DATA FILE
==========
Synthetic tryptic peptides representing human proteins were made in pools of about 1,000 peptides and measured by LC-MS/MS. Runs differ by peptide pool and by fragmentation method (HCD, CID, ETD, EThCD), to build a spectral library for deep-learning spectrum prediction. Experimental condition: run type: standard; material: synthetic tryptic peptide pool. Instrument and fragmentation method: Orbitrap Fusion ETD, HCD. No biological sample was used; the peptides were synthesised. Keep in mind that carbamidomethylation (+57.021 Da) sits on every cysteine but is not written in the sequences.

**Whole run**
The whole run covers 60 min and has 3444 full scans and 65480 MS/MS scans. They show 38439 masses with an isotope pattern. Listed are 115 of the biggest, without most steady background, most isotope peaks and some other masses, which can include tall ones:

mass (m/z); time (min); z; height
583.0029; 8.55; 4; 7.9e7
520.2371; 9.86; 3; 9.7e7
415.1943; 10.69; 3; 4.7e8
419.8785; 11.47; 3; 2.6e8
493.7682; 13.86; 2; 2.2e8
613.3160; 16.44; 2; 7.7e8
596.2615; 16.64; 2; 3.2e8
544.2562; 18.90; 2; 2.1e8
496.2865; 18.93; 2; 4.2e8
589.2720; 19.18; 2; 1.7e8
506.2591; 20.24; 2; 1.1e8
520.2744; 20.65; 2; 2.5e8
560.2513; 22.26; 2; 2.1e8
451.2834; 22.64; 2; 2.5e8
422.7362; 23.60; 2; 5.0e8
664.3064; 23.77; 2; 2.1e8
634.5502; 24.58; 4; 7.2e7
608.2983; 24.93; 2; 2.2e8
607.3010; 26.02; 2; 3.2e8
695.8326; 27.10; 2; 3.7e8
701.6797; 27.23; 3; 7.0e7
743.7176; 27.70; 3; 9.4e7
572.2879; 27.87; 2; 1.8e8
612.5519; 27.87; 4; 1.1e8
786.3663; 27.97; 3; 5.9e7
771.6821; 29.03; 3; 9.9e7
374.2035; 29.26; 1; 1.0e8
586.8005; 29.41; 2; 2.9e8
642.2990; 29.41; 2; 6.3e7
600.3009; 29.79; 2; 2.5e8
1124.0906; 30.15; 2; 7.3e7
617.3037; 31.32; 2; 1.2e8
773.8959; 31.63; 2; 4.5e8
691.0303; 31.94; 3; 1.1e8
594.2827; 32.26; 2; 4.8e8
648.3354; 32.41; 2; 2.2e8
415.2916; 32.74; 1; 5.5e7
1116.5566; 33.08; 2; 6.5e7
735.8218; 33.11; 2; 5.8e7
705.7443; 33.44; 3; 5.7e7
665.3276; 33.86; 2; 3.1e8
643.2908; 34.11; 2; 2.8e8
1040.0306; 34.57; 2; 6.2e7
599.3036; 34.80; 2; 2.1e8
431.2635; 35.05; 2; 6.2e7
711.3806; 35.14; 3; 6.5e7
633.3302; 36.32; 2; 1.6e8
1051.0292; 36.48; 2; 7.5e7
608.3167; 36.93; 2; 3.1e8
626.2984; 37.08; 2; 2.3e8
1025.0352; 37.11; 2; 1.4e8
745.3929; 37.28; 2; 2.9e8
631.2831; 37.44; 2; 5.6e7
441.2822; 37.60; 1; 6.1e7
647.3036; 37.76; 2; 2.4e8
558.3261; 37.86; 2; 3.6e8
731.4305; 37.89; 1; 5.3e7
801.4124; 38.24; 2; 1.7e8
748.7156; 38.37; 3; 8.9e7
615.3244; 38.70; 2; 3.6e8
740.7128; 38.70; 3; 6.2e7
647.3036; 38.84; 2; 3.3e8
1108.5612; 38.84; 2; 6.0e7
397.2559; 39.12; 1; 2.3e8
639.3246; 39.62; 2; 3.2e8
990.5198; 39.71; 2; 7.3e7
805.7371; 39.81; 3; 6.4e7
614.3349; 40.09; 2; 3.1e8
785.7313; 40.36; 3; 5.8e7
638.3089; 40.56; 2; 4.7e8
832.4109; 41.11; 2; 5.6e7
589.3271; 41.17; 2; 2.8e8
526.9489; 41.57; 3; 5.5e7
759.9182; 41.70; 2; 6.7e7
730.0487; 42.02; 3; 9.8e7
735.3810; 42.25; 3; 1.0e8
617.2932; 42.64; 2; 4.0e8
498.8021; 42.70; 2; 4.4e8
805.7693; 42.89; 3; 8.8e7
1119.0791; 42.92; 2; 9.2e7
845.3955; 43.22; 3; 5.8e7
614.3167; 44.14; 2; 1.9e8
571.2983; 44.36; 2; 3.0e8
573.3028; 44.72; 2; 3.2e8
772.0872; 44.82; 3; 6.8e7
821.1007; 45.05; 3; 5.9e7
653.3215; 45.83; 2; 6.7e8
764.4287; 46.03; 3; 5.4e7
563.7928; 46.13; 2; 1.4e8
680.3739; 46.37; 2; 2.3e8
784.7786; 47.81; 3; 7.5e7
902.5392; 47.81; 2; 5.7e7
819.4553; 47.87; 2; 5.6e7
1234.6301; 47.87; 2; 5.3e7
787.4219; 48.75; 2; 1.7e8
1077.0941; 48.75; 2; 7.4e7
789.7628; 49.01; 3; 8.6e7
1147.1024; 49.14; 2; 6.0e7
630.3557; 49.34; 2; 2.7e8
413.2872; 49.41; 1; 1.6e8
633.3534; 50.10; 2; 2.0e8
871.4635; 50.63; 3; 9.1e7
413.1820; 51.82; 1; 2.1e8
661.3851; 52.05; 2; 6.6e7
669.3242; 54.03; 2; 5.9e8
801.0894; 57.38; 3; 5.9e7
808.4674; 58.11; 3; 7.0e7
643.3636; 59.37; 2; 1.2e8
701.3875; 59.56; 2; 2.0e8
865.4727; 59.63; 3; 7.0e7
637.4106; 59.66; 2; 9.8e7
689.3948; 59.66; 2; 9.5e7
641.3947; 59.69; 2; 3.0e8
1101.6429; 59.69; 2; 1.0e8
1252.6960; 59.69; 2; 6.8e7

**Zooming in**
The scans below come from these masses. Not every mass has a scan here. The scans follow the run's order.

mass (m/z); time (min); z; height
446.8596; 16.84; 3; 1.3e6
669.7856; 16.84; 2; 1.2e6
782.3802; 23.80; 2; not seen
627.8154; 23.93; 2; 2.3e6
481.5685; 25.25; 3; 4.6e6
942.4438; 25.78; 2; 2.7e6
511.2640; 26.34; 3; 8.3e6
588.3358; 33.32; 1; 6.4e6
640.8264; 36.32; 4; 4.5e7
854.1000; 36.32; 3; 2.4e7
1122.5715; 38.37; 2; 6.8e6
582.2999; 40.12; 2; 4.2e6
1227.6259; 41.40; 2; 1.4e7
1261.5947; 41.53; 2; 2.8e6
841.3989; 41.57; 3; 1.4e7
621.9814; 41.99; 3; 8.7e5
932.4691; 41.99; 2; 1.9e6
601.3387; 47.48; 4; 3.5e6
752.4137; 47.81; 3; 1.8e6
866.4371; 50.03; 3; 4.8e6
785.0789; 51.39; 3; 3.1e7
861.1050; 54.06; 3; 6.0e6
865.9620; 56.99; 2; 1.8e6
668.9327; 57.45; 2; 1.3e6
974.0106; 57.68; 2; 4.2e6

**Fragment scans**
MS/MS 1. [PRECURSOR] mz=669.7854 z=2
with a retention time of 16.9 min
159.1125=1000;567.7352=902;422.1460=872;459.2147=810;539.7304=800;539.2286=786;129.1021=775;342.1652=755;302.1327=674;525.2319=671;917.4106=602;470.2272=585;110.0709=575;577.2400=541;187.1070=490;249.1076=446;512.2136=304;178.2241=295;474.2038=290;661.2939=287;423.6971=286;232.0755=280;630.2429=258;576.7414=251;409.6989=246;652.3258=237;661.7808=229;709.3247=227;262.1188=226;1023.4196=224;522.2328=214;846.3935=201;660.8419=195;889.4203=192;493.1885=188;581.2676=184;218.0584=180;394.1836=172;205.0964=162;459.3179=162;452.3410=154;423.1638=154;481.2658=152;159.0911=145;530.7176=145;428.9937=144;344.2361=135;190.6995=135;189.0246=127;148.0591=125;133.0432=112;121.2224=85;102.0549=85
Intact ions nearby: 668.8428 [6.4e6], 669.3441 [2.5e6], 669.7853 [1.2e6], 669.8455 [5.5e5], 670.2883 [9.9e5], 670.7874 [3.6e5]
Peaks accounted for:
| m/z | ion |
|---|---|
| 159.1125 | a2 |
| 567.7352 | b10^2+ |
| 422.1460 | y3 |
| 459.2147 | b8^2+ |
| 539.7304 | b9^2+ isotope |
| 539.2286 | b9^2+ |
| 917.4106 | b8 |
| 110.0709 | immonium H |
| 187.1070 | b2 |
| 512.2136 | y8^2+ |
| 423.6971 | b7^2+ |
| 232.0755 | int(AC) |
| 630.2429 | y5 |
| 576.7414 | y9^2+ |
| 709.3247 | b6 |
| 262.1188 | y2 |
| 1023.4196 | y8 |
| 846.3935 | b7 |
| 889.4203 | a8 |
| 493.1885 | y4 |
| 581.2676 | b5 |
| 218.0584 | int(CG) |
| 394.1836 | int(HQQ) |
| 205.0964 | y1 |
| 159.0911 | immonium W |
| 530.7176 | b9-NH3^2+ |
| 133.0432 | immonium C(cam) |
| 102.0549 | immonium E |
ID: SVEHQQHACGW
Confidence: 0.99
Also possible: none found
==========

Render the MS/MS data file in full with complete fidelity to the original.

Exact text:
Synthetic tryptic peptides representing human proteins were made in pools of about 1,000 peptides and measured by LC-MS/MS. Runs differ by peptide pool and by fragmentation method (HCD, CID, ETD, EThCD), to build a spectral library for deep-learning spectrum prediction. Experimental condition: run type: standard; material: synthetic tryptic peptide pool. Instrument and fragmentation method: Orbitrap Fusion ETD, HCD. No biological sample was used; the peptides were synthesised. Keep in mind that carbamidomethylation (+57.021 Da) sits on every cysteine but is not written in the sequences.

**Whole run**
The whole run covers 60 min and has 3444 full scans and 65480 MS/MS scans. They show 38439 masses with an isotope pattern. Listed are 115 of the biggest, without most steady background, most isotope peaks and some other masses, which can include tall ones:

mass (m/z); time (min); z; height
583.0029; 8.55; 4; 7.9e7
520.2371; 9.86; 3; 9.7e7
415.1943; 10.69; 3; 4.7e8
419.8785; 11.47; 3; 2.6e8
493.7682; 13.86; 2; 2.2e8
613.3160; 16.44; 2; 7.7e8
596.2615; 16.64; 2; 3.2e8
544.2562; 18.90; 2; 2.1e8
496.2865; 18.93; 2; 4.2e8
589.2720; 19.18; 2; 1.7e8
506.2591; 20.24; 2; 1.1e8
520.2744; 20.65; 2; 2.5e8
560.2513; 22.26; 2; 2.1e8
451.2834; 22.64; 2; 2.5e8
422.7362; 23.60; 2; 5.0e8
664.3064; 23.77; 2; 2.1e8
634.5502; 24.58; 4; 7.2e7
608.2983; 24.93; 2; 2.2e8
607.3010; 26.02; 2; 3.2e8
695.8326; 27.10; 2; 3.7e8
701.6797; 27.23; 3; 7.0e7
743.7176; 27.70; 3; 9.4e7
572.2879; 27.87; 2; 1.8e8
612.5519; 27.87; 4; 1.1e8
786.3663; 27.97; 3; 5.9e7
771.6821; 29.03; 3; 9.9e7
374.2035; 29.26; 1; 1.0e8
586.8005; 29.41; 2; 2.9e8
642.2990; 29.41; 2; 6.3e7
600.3009; 29.79; 2; 2.5e8
1124.0906; 30.15; 2; 7.3e7
617.3037; 31.32; 2; 1.2e8
773.8959; 31.63; 2; 4.5e8
691.0303; 31.94; 3; 1.1e8
594.2827; 32.26; 2; 4.8e8
648.3354; 32.41; 2; 2.2e8
415.2916; 32.74; 1; 5.5e7
1116.5566; 33.08; 2; 6.5e7
735.8218; 33.11; 2; 5.8e7
705.7443; 33.44; 3; 5.7e7
665.3276; 33.86; 2; 3.1e8
643.2908; 34.11; 2; 2.8e8
1040.0306; 34.57; 2; 6.2e7
599.3036; 34.80; 2; 2.1e8
431.2635; 35.05; 2; 6.2e7
711.3806; 35.14; 3; 6.5e7
633.3302; 36.32; 2; 1.6e8
1051.0292; 36.48; 2; 7.5e7
608.3167; 36.93; 2; 3.1e8
626.2984; 37.08; 2; 2.3e8
1025.0352; 37.11; 2; 1.4e8
745.3929; 37.28; 2; 2.9e8
631.2831; 37.44; 2; 5.6e7
441.2822; 37.60; 1; 6.1e7
647.3036; 37.76; 2; 2.4e8
558.3261; 37.86; 2; 3.6e8
731.4305; 37.89; 1; 5.3e7
801.4124; 38.24; 2; 1.7e8
748.7156; 38.37; 3; 8.9e7
615.3244; 38.70; 2; 3.6e8
740.7128; 38.70; 3; 6.2e7
647.3036; 38.84; 2; 3.3e8
1108.5612; 38.84; 2; 6.0e7
397.2559; 39.12; 1; 2.3e8
639.3246; 39.62; 2; 3.2e8
990.5198; 39.71; 2; 7.3e7
805.7371; 39.81; 3; 6.4e7
614.3349; 40.09; 2; 3.1e8
785.7313; 40.36; 3; 5.8e7
638.3089; 40.56; 2; 4.7e8
832.4109; 41.11; 2; 5.6e7
589.3271; 41.17; 2; 2.8e8
526.9489; 41.57; 3; 5.5e7
759.9182; 41.70; 2; 6.7e7
730.0487; 42.02; 3; 9.8e7
735.3810; 42.25; 3; 1.0e8
617.2932; 42.64; 2; 4.0e8
498.8021; 42.70; 2; 4.4e8
805.7693; 42.89; 3; 8.8e7
1119.0791; 42.92; 2; 9.2e7
845.3955; 43.22; 3; 5.8e7
614.3167; 44.14; 2; 1.9e8
571.2983; 44.36; 2; 3.0e8
573.3028; 44.72; 2; 3.2e8
772.0872; 44.82; 3; 6.8e7
821.1007; 45.05; 3; 5.9e7
653.3215; 45.83; 2; 6.7e8
764.4287; 46.03; 3; 5.4e7
563.7928; 46.13; 2; 1.4e8
680.3739; 46.37; 2; 2.3e8
784.7786; 47.81; 3; 7.5e7
902.5392; 47.81; 2; 5.7e7
819.4553; 47.87; 2; 5.6e7
1234.6301; 47.87; 2; 5.3e7
787.4219; 48.75; 2; 1.7e8
1077.0941; 48.75; 2; 7.4e7
789.7628; 49.01; 3; 8.6e7
1147.1024; 49.14; 2; 6.0e7
630.3557; 49.34; 2; 2.7e8
413.2872; 49.41; 1; 1.6e8
633.3534; 50.10; 2; 2.0e8
871.4635; 50.63; 3; 9.1e7
413.1820; 51.82; 1; 2.1e8
661.3851; 52.05; 2; 6.6e7
669.3242; 54.03; 2; 5.9e8
801.0894; 57.38; 3; 5.9e7
808.4674; 58.11; 3; 7.0e7
643.3636; 59.37; 2; 1.2e8
701.3875; 59.56; 2; 2.0e8
865.4727; 59.63; 3; 7.0e7
637.4106; 59.66; 2; 9.8e7
689.3948; 59.66; 2; 9.5e7
641.3947; 59.69; 2; 3.0e8
1101.6429; 59.69; 2; 1.0e8
1252.6960; 59.69; 2; 6.8e7

**Zooming in**
The scans below come from these masses. Not every mass has a scan here. The scans follow the run's order.

mass (m/z); time (min); z; height
446.8596; 16.84; 3; 1.3e6
669.7856; 16.84; 2; 1.2e6
782.3802; 23.80; 2; not seen
627.8154; 23.93; 2; 2.3e6
481.5685; 25.25; 3; 4.6e6
942.4438; 25.78; 2; 2.7e6
511.2640; 26.34; 3; 8.3e6
588.3358; 33.32; 1; 6.4e6
640.8264; 36.32; 4; 4.5e7
854.1000; 36.32; 3; 2.4e7
1122.5715; 38.37; 2; 6.8e6
582.2999; 40.12; 2; 4.2e6
1227.6259; 41.40; 2; 1.4e7
1261.5947; 41.53; 2; 2.8e6
841.3989; 41.57; 3; 1.4e7
621.9814; 41.99; 3; 8.7e5
932.4691; 41.99; 2; 1.9e6
601.3387; 47.48; 4; 3.5e6
752.4137; 47.81; 3; 1.8e6
866.4371; 50.03; 3; 4.8e6
785.0789; 51.39; 3; 3.1e7
861.1050; 54.06; 3; 6.0e6
865.9620; 56.99; 2; 1.8e6
668.9327; 57.45; 2; 1.3e6
974.0106; 57.68; 2; 4.2e6

**Fragment scans**
MS/MS 1. [PRECURSOR] mz=669.7854 z=2
with a retention time of 16.9 min
159.1125=1000;567.7352=902;422.1460=872;459.2147=810;539.7304=800;539.2286=786;129.1021=775;342.1652=755;302.1327=674;525.2319=671;917.4106=602;470.2272=585;110.0709=575;577.2400=541;187.1070=490;249.1076=446;512.2136=304;178.2241=295;474.2038=290;661.2939=287;423.6971=286;232.0755=280;630.2429=258;576.7414=251;409.6989=246;652.3258=237;661.7808=229;709.3247=227;262.1188=226;1023.4196=224;522.2328=214;846.3935=201;660.8419=195;889.4203=192;493.1885=188;581.2676=184;218.0584=180;394.1836=172;205.0964=162;459.3179=162;452.3410=154;423.1638=154;481.2658=152;159.0911=145;530.7176=145;428.9937=144;344.2361=135;190.6995=135;189.0246=127;148.0591=125;133.0432=112;121.2224=85;102.0549=85
Intact ions nearby: 668.8428 [6.4e6], 669.3441 [2.5e6], 669.7853 [1.2e6], 669.8455 [5.5e5], 670.2883 [9.9e5], 670.7874 [3.6e5]
Peaks accounted for:
| m/z | ion |
|---|---|
| 159.1125 | a2 |
| 567.7352 | b10^2+ |
| 422.1460 | y3 |
| 459.2147 | b8^2+ |
| 539.7304 | b9^2+ isotope |
| 539.2286 | b9^2+ |
| 917.4106 | b8 |
| 110.0709 | immonium H |
| 187.1070 | b2 |
| 512.2136 | y8^2+ |
| 423.6971 | b7^2+ |
| 232.0755 | int(AC) |
| 630.2429 | y5 |
| 576.7414 | y9^2+ |
| 709.3247 | b6 |
| 262.1188 | y2 |
| 1023.4196 | y8 |
| 846.3935 | b7 |
| 889.4203 | a8 |
| 493.1885 | y4 |
| 581.2676 | b5 |
| 218.0584 | int(CG) |
| 394.1836 | int(HQQ) |
| 205.0964 | y1 |
| 159.0911 | immonium W |
| 530.7176 | b9-NH3^2+ |
| 133.0432 | immonium C(cam) |
| 102.0549 | immonium E |
ID: SVEHQQHACGW
Confidence: 0.99
Also possible: none found